“The question is not whether we say nice, polite, orthodox, enthusiastic things to or about Jesus; nor whether we hear his words, listening, studying, pondering and memorizing until our minds are stuffed with his teaching: but whether we do what we say and do what we know, in other words, whether the Lordship of Jesus which we profess is one of our life’s major realities.”
The above quote from John R. W. Stott was shared by David Banning on the last night of the Florida College Lectures, is probing, penetrating, and personal.
It speaks to the age old challenge that Jesus calls us not just to hear His Word, but to do it. To move from knowing to being. And to go beyond mere profession to actual practice.
We face this issue every time we open the Scriptures, attend a Bible class or hear a sermon. We will no doubt be confronted with this question today when we attend church service. It may from the subject in our class. Or a point made by the preacher. It even could be a familiar hymn as we sing the words “Who will follow Jesus?”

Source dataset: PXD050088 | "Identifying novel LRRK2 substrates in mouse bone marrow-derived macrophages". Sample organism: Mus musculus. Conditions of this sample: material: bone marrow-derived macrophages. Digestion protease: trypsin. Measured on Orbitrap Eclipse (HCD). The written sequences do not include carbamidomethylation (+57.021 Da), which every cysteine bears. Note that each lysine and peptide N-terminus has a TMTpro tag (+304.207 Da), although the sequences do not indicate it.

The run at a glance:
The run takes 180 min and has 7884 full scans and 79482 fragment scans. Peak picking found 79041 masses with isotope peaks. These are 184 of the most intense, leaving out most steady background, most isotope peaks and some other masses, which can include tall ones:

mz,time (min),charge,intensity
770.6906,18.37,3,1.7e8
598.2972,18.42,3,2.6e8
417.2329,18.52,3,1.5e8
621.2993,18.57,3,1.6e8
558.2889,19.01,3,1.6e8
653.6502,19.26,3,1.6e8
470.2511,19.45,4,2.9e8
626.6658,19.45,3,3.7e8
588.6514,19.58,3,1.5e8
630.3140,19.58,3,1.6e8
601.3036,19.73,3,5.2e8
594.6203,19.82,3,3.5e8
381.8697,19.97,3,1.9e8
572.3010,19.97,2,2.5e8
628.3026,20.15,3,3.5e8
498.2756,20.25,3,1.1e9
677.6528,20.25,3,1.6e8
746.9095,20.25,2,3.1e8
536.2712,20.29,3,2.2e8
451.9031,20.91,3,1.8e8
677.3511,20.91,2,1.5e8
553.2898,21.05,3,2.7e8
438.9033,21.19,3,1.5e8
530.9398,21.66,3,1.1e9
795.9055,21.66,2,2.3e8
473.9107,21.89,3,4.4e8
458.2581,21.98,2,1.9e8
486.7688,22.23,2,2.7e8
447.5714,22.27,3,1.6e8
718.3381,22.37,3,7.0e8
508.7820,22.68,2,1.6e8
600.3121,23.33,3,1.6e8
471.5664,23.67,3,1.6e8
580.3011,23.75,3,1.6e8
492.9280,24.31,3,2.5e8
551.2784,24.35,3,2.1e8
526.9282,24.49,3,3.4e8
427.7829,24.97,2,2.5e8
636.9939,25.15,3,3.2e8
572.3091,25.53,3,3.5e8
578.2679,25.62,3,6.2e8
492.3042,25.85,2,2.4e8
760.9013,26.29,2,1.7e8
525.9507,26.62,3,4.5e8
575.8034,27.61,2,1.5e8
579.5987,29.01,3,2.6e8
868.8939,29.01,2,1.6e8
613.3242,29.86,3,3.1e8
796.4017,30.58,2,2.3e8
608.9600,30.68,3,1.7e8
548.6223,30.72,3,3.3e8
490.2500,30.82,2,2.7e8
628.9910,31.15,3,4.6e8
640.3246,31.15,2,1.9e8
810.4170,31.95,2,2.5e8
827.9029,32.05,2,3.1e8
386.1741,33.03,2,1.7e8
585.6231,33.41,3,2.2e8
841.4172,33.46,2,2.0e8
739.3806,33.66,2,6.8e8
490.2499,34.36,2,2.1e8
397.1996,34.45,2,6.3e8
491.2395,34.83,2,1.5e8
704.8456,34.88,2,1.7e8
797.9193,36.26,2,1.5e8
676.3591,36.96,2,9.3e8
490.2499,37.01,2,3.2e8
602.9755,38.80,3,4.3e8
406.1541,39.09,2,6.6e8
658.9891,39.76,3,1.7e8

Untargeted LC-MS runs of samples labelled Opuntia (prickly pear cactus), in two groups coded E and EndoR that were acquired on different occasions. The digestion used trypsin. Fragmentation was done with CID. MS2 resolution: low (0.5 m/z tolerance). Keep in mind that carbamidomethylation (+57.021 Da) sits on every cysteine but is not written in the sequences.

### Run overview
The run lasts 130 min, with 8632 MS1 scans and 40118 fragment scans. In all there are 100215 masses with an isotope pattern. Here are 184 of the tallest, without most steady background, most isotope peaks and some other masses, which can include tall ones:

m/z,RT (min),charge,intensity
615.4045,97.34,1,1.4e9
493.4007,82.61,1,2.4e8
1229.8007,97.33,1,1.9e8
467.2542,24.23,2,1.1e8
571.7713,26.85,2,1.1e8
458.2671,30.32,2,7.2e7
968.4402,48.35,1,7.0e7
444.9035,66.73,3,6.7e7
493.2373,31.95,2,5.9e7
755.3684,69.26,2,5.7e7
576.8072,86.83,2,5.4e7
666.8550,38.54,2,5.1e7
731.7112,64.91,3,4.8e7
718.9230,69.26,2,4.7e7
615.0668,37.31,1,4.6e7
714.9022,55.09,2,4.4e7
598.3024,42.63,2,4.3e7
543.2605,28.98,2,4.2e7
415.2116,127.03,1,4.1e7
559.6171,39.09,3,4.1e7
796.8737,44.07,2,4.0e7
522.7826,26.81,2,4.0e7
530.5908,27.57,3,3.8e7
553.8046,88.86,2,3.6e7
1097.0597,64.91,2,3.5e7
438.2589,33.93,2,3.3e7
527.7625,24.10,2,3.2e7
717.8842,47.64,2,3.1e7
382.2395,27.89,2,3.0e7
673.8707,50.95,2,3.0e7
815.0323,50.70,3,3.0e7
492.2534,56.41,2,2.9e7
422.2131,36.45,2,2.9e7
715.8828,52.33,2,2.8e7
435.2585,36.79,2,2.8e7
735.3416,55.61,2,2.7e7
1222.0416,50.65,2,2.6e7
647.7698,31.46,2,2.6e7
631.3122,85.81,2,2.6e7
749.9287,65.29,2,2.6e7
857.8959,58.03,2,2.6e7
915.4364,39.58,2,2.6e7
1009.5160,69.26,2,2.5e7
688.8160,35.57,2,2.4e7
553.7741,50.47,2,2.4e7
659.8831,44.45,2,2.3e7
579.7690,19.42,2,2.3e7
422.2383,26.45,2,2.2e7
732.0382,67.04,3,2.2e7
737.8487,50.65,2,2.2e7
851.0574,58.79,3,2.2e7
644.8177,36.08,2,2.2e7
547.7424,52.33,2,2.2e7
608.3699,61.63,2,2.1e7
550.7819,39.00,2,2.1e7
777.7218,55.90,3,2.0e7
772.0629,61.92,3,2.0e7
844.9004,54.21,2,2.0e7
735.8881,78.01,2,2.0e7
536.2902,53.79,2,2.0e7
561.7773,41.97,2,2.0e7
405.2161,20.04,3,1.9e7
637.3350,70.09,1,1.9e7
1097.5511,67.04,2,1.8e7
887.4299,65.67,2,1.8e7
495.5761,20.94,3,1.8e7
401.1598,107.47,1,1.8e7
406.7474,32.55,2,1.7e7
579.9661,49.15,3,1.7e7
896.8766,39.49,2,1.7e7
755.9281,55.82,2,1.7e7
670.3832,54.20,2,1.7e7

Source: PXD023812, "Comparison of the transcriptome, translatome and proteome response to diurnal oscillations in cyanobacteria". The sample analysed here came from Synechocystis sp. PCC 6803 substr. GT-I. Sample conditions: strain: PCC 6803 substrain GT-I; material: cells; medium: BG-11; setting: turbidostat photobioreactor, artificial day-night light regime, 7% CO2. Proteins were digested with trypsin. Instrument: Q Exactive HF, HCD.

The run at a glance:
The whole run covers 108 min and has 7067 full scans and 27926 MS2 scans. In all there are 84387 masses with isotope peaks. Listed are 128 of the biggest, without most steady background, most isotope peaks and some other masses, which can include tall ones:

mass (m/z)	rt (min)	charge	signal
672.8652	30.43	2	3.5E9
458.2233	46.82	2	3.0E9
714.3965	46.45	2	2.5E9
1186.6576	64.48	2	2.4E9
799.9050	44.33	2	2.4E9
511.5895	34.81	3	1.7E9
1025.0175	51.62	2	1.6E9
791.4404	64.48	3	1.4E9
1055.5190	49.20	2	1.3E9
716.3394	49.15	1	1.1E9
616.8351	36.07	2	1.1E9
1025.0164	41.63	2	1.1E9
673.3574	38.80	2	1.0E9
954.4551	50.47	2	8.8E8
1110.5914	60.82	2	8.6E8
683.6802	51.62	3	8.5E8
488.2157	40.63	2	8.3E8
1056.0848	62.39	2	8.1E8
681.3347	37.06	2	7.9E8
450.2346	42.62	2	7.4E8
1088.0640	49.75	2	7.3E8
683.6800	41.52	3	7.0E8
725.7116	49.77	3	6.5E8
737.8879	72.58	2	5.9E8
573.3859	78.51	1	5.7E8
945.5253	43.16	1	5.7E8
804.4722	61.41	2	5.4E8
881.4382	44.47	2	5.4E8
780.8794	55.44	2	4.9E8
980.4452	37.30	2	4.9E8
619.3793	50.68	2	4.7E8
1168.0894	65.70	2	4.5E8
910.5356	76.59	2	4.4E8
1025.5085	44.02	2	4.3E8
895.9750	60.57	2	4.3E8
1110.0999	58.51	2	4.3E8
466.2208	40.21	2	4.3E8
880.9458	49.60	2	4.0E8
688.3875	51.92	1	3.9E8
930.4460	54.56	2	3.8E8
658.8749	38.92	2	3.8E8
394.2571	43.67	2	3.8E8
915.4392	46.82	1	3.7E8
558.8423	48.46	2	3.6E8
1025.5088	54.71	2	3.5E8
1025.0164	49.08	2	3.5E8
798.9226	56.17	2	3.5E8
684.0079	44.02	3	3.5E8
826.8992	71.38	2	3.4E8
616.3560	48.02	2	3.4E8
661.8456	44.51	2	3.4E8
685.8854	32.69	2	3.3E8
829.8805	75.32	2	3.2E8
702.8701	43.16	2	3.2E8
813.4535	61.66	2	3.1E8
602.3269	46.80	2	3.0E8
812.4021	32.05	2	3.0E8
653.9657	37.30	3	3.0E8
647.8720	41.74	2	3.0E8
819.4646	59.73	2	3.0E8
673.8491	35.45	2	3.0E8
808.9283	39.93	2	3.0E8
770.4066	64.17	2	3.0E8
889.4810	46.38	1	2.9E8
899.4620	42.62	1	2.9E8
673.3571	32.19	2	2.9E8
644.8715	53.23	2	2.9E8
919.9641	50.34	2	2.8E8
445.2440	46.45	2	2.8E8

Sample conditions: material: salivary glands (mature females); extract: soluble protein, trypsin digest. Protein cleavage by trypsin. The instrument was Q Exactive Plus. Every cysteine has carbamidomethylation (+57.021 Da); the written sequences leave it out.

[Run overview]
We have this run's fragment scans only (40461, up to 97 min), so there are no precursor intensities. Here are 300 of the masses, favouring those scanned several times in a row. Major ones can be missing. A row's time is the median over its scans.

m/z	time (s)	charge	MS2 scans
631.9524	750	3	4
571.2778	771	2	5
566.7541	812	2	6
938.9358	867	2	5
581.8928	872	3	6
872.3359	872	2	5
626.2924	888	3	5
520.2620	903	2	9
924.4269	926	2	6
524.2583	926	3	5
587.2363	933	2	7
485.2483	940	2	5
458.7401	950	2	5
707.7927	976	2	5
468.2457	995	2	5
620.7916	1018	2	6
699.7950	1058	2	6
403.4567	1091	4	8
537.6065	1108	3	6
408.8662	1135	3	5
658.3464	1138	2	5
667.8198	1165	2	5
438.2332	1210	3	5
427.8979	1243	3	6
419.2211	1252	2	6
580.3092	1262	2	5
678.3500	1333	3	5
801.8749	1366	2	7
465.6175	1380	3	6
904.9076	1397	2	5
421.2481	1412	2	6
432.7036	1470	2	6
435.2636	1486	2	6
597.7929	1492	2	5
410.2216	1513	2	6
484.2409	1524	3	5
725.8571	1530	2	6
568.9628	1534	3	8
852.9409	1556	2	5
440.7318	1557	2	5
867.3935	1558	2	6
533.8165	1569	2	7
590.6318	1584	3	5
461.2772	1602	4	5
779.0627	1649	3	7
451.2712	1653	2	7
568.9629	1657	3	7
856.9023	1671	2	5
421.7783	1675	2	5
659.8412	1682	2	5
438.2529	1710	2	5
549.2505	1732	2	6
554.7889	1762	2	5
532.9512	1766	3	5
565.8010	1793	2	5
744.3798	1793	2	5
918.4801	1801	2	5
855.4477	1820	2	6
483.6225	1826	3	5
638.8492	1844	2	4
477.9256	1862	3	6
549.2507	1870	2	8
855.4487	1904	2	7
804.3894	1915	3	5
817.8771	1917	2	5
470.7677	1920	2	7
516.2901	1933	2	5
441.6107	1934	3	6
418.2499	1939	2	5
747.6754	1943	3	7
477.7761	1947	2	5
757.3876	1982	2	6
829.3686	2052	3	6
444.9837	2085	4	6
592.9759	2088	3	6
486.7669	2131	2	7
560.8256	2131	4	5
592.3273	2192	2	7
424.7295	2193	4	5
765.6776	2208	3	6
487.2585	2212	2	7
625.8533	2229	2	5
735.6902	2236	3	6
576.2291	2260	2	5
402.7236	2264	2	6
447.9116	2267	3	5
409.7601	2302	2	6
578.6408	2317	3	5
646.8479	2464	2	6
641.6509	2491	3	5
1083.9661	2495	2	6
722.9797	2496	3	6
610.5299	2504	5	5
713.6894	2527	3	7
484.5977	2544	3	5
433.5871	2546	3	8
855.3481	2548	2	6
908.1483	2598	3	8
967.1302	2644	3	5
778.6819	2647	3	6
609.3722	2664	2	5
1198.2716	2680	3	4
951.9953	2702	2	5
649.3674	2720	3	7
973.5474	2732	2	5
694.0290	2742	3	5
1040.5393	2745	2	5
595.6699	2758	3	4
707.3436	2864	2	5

Everyone attends worship services today arrives from a different place on their spiritual journey. Varying degrees of spiritual maturity. Diverse challenges. And distinct needs. Yet, intellectual honesty and spiritual examination calls all of us to grapple with the pointed query of the heart–“Is my practice consistent with my profession?”
If there is a disconnect between what we say and what we do, may the words of Jesus echo in our ears and resound in our hearts: “Why do you call me, ‘Lord, Lord’ and do not do what I say?” (Lk. 6:46).
–Ken Weliever, The Preacherman